Last week, Conciliar Post ran a Round Table discussion what happens to human beings after physical death. Below are my reflections for your consideration.
Just a couple of weeks ago, someone posed this very question—what happens to people after death?—while I was teaching a Sunday school class on the Apocalypse of John (the book of Revelation). We were reading and talking through Revelation 20:12-13, which reads: Continue reading
Few people have shaped contemporary Christianity more than Billy Graham. Though not as active, popular, or visible as he once was, Graham’s decades of evangelism, writing, and preaching continue to influence Christians around the world. Even in retirement, Graham continues to proclaim the Good News of Jesus Christ to the world. It was thus with eagerness that this reviewer engaged one of his latest books, The Reason for My Hope: Salvation (Thomas Nelson: 2013). Continue reading
In at least some contemporary circles, the topic of the afterlife and Hell are hot topics (pardon the pun). This is especially true within numerous Christian communities as they react to the perspectives of various pastors and scholars on hell and the state on non-Christians after death. It seems safe to say that most Americans know something about the concept of hell—that fiery place of torment that you go to if you’re not up to snuff with St. Peter (or something like that). And while numerous religious perspectives conceive of something similar to the Christian conception of hell (think of Hades for the ancient Greeks), what many people don’t realize is that the hell commonly conceived of by Americans isn’t really based on Biblical portrayals of someplace called hell. Indeed, much of what we think about hell and its prince, Satan, comes not from any scriptural text, but instead from the epic poetry of John Milton. In this post, we will examine some of the Hell portrayed in Milton’s Paradise Lost. Continue reading
Can God really be good? Will God really judge all non-Christians? How can you believe in a God who commanded genocide?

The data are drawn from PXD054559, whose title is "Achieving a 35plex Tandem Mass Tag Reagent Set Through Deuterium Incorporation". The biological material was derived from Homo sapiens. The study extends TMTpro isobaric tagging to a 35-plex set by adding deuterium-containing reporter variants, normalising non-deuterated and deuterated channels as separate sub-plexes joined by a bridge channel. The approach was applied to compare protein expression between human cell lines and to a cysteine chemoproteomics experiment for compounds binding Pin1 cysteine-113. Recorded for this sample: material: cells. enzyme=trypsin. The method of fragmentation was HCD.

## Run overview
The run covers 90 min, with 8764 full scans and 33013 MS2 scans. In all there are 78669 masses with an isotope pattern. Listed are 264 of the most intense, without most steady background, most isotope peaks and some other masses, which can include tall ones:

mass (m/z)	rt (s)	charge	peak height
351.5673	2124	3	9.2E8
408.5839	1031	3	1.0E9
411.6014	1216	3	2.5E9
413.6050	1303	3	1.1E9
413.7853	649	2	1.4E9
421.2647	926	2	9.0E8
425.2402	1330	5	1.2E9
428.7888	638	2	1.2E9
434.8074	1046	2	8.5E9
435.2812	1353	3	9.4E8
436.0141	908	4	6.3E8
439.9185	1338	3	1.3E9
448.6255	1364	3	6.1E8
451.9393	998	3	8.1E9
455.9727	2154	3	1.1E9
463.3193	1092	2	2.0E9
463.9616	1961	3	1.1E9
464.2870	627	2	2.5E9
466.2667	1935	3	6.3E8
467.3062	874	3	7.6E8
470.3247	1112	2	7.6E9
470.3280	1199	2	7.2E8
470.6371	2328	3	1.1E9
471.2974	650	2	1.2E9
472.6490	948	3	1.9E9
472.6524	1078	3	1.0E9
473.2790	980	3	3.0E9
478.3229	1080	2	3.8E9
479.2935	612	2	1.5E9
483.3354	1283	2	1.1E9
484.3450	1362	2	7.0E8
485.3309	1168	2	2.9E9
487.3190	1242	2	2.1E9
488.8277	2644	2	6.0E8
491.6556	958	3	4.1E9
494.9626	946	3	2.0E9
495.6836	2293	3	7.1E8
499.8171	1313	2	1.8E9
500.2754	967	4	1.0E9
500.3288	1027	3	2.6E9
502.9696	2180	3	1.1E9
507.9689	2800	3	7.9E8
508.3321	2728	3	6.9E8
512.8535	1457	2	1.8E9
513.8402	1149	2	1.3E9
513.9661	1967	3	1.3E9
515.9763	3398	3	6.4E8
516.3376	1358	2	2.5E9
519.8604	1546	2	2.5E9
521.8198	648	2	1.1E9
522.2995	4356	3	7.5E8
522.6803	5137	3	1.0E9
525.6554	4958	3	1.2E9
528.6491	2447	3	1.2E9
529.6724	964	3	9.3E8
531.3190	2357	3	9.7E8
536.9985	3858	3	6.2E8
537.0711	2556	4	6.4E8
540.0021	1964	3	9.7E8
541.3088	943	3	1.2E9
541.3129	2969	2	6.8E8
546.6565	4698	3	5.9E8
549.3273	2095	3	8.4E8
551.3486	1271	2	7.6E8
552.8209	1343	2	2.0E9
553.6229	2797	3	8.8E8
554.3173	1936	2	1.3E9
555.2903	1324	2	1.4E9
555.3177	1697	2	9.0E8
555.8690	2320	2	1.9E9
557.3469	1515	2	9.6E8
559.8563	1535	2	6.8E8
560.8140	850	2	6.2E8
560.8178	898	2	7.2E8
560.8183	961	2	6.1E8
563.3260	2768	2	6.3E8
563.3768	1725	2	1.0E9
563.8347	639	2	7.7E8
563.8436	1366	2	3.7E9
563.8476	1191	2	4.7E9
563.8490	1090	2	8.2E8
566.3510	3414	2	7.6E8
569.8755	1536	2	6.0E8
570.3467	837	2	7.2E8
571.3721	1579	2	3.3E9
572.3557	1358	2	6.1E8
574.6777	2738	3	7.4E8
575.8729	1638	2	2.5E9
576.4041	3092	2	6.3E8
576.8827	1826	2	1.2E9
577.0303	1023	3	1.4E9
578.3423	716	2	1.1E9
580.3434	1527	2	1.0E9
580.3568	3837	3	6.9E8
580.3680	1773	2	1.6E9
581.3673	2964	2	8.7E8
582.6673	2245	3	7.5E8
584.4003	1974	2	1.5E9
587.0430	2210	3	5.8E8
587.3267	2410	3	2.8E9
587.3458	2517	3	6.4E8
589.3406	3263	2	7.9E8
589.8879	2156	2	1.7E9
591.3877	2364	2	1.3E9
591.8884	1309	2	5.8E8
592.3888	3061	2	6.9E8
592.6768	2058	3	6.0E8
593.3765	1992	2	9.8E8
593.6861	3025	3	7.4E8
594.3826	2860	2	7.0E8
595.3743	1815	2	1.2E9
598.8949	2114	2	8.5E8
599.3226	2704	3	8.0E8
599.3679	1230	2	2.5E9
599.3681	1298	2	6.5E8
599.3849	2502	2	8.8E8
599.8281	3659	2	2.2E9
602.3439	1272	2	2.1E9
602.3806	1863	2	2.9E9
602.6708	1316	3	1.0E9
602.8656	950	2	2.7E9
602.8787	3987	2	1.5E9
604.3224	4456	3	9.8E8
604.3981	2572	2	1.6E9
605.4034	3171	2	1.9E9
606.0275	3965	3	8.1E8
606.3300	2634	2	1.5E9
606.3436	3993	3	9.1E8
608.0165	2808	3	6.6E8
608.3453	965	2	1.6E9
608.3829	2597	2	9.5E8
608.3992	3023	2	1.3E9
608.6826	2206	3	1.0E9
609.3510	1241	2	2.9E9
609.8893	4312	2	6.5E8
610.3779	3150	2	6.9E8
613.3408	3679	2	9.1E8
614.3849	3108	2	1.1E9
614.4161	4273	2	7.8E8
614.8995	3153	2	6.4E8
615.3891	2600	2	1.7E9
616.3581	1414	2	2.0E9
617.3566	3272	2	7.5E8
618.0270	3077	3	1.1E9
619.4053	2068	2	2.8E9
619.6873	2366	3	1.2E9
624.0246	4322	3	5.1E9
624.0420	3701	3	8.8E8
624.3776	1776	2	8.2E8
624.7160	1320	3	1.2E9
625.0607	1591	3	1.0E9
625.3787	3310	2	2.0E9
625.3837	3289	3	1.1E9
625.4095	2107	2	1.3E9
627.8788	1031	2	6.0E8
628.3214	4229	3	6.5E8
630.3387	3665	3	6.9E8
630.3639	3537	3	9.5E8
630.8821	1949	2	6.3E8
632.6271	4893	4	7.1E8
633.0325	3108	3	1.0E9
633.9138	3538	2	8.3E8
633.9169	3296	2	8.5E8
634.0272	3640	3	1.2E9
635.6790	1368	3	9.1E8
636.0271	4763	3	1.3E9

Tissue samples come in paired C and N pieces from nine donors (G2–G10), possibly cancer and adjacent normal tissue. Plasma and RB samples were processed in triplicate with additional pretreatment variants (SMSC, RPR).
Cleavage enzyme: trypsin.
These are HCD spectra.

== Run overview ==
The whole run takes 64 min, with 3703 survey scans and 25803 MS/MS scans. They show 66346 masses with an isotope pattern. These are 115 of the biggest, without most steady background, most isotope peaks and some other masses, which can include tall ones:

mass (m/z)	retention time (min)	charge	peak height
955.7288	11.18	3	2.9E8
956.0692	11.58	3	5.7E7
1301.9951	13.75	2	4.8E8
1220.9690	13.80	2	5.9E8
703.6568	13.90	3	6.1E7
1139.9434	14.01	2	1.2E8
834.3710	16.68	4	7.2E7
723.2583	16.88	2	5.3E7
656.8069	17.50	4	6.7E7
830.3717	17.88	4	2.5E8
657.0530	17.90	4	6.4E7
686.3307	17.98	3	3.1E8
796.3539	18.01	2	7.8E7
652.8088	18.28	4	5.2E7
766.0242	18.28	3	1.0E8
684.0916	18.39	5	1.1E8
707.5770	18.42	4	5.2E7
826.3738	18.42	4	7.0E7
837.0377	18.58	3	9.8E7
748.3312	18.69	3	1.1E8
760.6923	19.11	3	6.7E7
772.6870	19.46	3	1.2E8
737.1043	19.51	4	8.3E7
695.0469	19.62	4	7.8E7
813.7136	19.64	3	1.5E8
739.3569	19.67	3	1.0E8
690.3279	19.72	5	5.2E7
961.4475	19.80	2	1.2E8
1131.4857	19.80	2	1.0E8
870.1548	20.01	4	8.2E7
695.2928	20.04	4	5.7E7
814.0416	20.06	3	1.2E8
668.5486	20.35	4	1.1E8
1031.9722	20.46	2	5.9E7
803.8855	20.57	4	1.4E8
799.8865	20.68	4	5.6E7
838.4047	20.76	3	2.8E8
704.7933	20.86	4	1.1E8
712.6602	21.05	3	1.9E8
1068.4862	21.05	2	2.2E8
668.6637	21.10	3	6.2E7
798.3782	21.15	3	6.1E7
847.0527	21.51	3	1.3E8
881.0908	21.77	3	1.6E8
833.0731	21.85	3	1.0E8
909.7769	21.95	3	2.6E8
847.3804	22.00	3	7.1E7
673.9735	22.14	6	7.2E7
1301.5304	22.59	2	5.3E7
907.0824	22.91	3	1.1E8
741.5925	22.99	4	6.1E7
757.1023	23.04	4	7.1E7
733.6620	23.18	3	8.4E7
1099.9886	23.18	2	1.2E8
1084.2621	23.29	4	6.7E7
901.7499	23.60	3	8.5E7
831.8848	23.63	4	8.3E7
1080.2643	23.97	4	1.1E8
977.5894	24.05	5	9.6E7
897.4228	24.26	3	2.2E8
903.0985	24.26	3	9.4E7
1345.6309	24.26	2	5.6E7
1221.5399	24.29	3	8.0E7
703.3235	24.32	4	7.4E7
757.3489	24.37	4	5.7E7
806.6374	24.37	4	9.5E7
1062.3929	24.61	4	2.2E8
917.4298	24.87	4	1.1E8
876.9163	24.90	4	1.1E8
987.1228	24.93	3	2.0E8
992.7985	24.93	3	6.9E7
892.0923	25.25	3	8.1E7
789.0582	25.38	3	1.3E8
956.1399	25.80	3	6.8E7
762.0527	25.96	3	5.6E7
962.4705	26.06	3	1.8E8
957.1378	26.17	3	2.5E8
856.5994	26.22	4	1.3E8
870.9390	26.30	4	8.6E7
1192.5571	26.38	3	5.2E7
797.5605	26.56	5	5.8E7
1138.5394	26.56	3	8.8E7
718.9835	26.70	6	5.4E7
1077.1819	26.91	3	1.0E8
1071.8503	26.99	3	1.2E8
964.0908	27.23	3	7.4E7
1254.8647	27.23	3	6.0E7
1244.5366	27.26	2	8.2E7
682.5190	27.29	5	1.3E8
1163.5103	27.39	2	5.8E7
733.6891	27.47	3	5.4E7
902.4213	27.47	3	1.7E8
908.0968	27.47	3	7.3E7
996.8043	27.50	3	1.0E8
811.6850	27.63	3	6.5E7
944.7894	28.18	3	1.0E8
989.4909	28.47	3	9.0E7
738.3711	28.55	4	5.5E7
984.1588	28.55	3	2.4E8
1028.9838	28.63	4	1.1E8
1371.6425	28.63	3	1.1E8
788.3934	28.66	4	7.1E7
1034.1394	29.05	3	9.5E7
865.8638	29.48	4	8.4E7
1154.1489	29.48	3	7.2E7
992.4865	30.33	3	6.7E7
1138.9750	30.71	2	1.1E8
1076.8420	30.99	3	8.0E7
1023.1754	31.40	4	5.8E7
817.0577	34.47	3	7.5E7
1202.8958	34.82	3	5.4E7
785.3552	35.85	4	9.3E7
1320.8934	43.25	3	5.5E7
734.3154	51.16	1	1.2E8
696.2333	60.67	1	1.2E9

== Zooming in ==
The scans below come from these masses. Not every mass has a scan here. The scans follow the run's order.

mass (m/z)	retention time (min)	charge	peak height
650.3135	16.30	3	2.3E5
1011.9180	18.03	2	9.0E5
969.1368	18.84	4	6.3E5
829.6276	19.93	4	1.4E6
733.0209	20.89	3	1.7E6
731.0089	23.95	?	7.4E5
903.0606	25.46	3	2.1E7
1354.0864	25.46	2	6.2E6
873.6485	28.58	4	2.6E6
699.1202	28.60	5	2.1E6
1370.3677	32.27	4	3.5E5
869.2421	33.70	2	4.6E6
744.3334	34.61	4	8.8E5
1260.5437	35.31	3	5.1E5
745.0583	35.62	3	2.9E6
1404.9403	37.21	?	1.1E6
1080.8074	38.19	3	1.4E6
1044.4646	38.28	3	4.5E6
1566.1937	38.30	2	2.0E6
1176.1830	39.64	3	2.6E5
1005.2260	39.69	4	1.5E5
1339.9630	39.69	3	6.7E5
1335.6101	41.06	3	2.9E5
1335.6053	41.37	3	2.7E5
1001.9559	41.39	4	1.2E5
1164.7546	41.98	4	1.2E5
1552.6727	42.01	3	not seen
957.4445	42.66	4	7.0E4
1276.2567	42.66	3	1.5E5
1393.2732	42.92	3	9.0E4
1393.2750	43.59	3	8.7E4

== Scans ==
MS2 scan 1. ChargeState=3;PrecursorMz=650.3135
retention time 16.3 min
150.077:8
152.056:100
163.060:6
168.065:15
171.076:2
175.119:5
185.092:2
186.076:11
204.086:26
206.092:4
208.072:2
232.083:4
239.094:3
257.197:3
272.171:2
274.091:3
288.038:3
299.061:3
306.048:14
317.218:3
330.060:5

These are questions which many people—many Christians—struggle to honestly answer, queries which have caused people to walk away from the Christian faith, problems that have eroded many hearts and minds. And, lest we be seen as overly dismissive, these are significant and important questions, questions which need understanding and (when possible) answers. To help us think through such questions, Joshua Ryan Butler has written The Skeletons in God’s Closet: The Mercy of Hell, the Surprise of Judgment, the Hope of Holy War (Nashville: Thomas Nelson: 2014). Continue reading
A while back, a friend wrote me and asked, “How do you justify [and explain] the people who died before Christ came [i.e., Abraham, Moses, David]?” This struck me as an important and insightful question. In our rush to talk about and theologize heaven and hell, we often pay little attention to people who would have lived and died before the time of Christ. So how do we think about those people? One place to being thinking about this topic is the story of the Rich Man and Lazarus from Luke 16, which has been used to reflect on questions of salvation and Paradise since at least the time of Ephrem the Syrian (4th century). Continue reading
John Piper’s latest book, A Godward Heart: Treasuring the God Who Loves You, stands as the latest example of his ability to pen books worthy of being enjoyed by Christians across denominational lines. Many have long found Piper’s preaching, teaching, and writing useful, important, and worthy of reflection, and this newest offering does not disappoint. This purposefully eclectic book contains fifty meditations from Piper on a number of topics, ranging from seeking the Lord and the Grace of God to Idolatry and Racism. Piper’s back-cover “Whether you are just discovering the divine richness of Scripture or have long been a passionate student, you’ll find a deeper understanding of God and renewed insight for your journey” appropriately sums the scope of this book. Most of Piper’s reflections on these topics are very good and thought-provoking, and he blends scripture, history, and theological reflection well throughout. Going in I expected more scriptural exposition, but thought Piper did an admirable job drawing upon a variety of sources for his reflections. Continue reading
In Heaven and Hell: Are They For Real? Christopher D. Hudson seeks to provide answers to some of the most common questions regarding the afterlife. Books engaging heaven and hell have been fairly common since Rob Bell’s Love Wins, and Hudson offers another work from the broadly evangelical camp by drawing upon scripture, personal experience, and the perspectives of popular scholars.
Heaven and Hell is divided into (unsurprisingly) two major sections: the first addressing questions on heaven and the second concerning itself with hell. In the heaven section, questions are considered dealing with the moments after death, what life in heaven looks like, what heaven looks like, who is in heaven, and the like. The section on hell deals with questions such as how real hell is, if going to hell is a choice, what hell looks like, the final judgment, and contemporary challenges to the belief of hell. Continue reading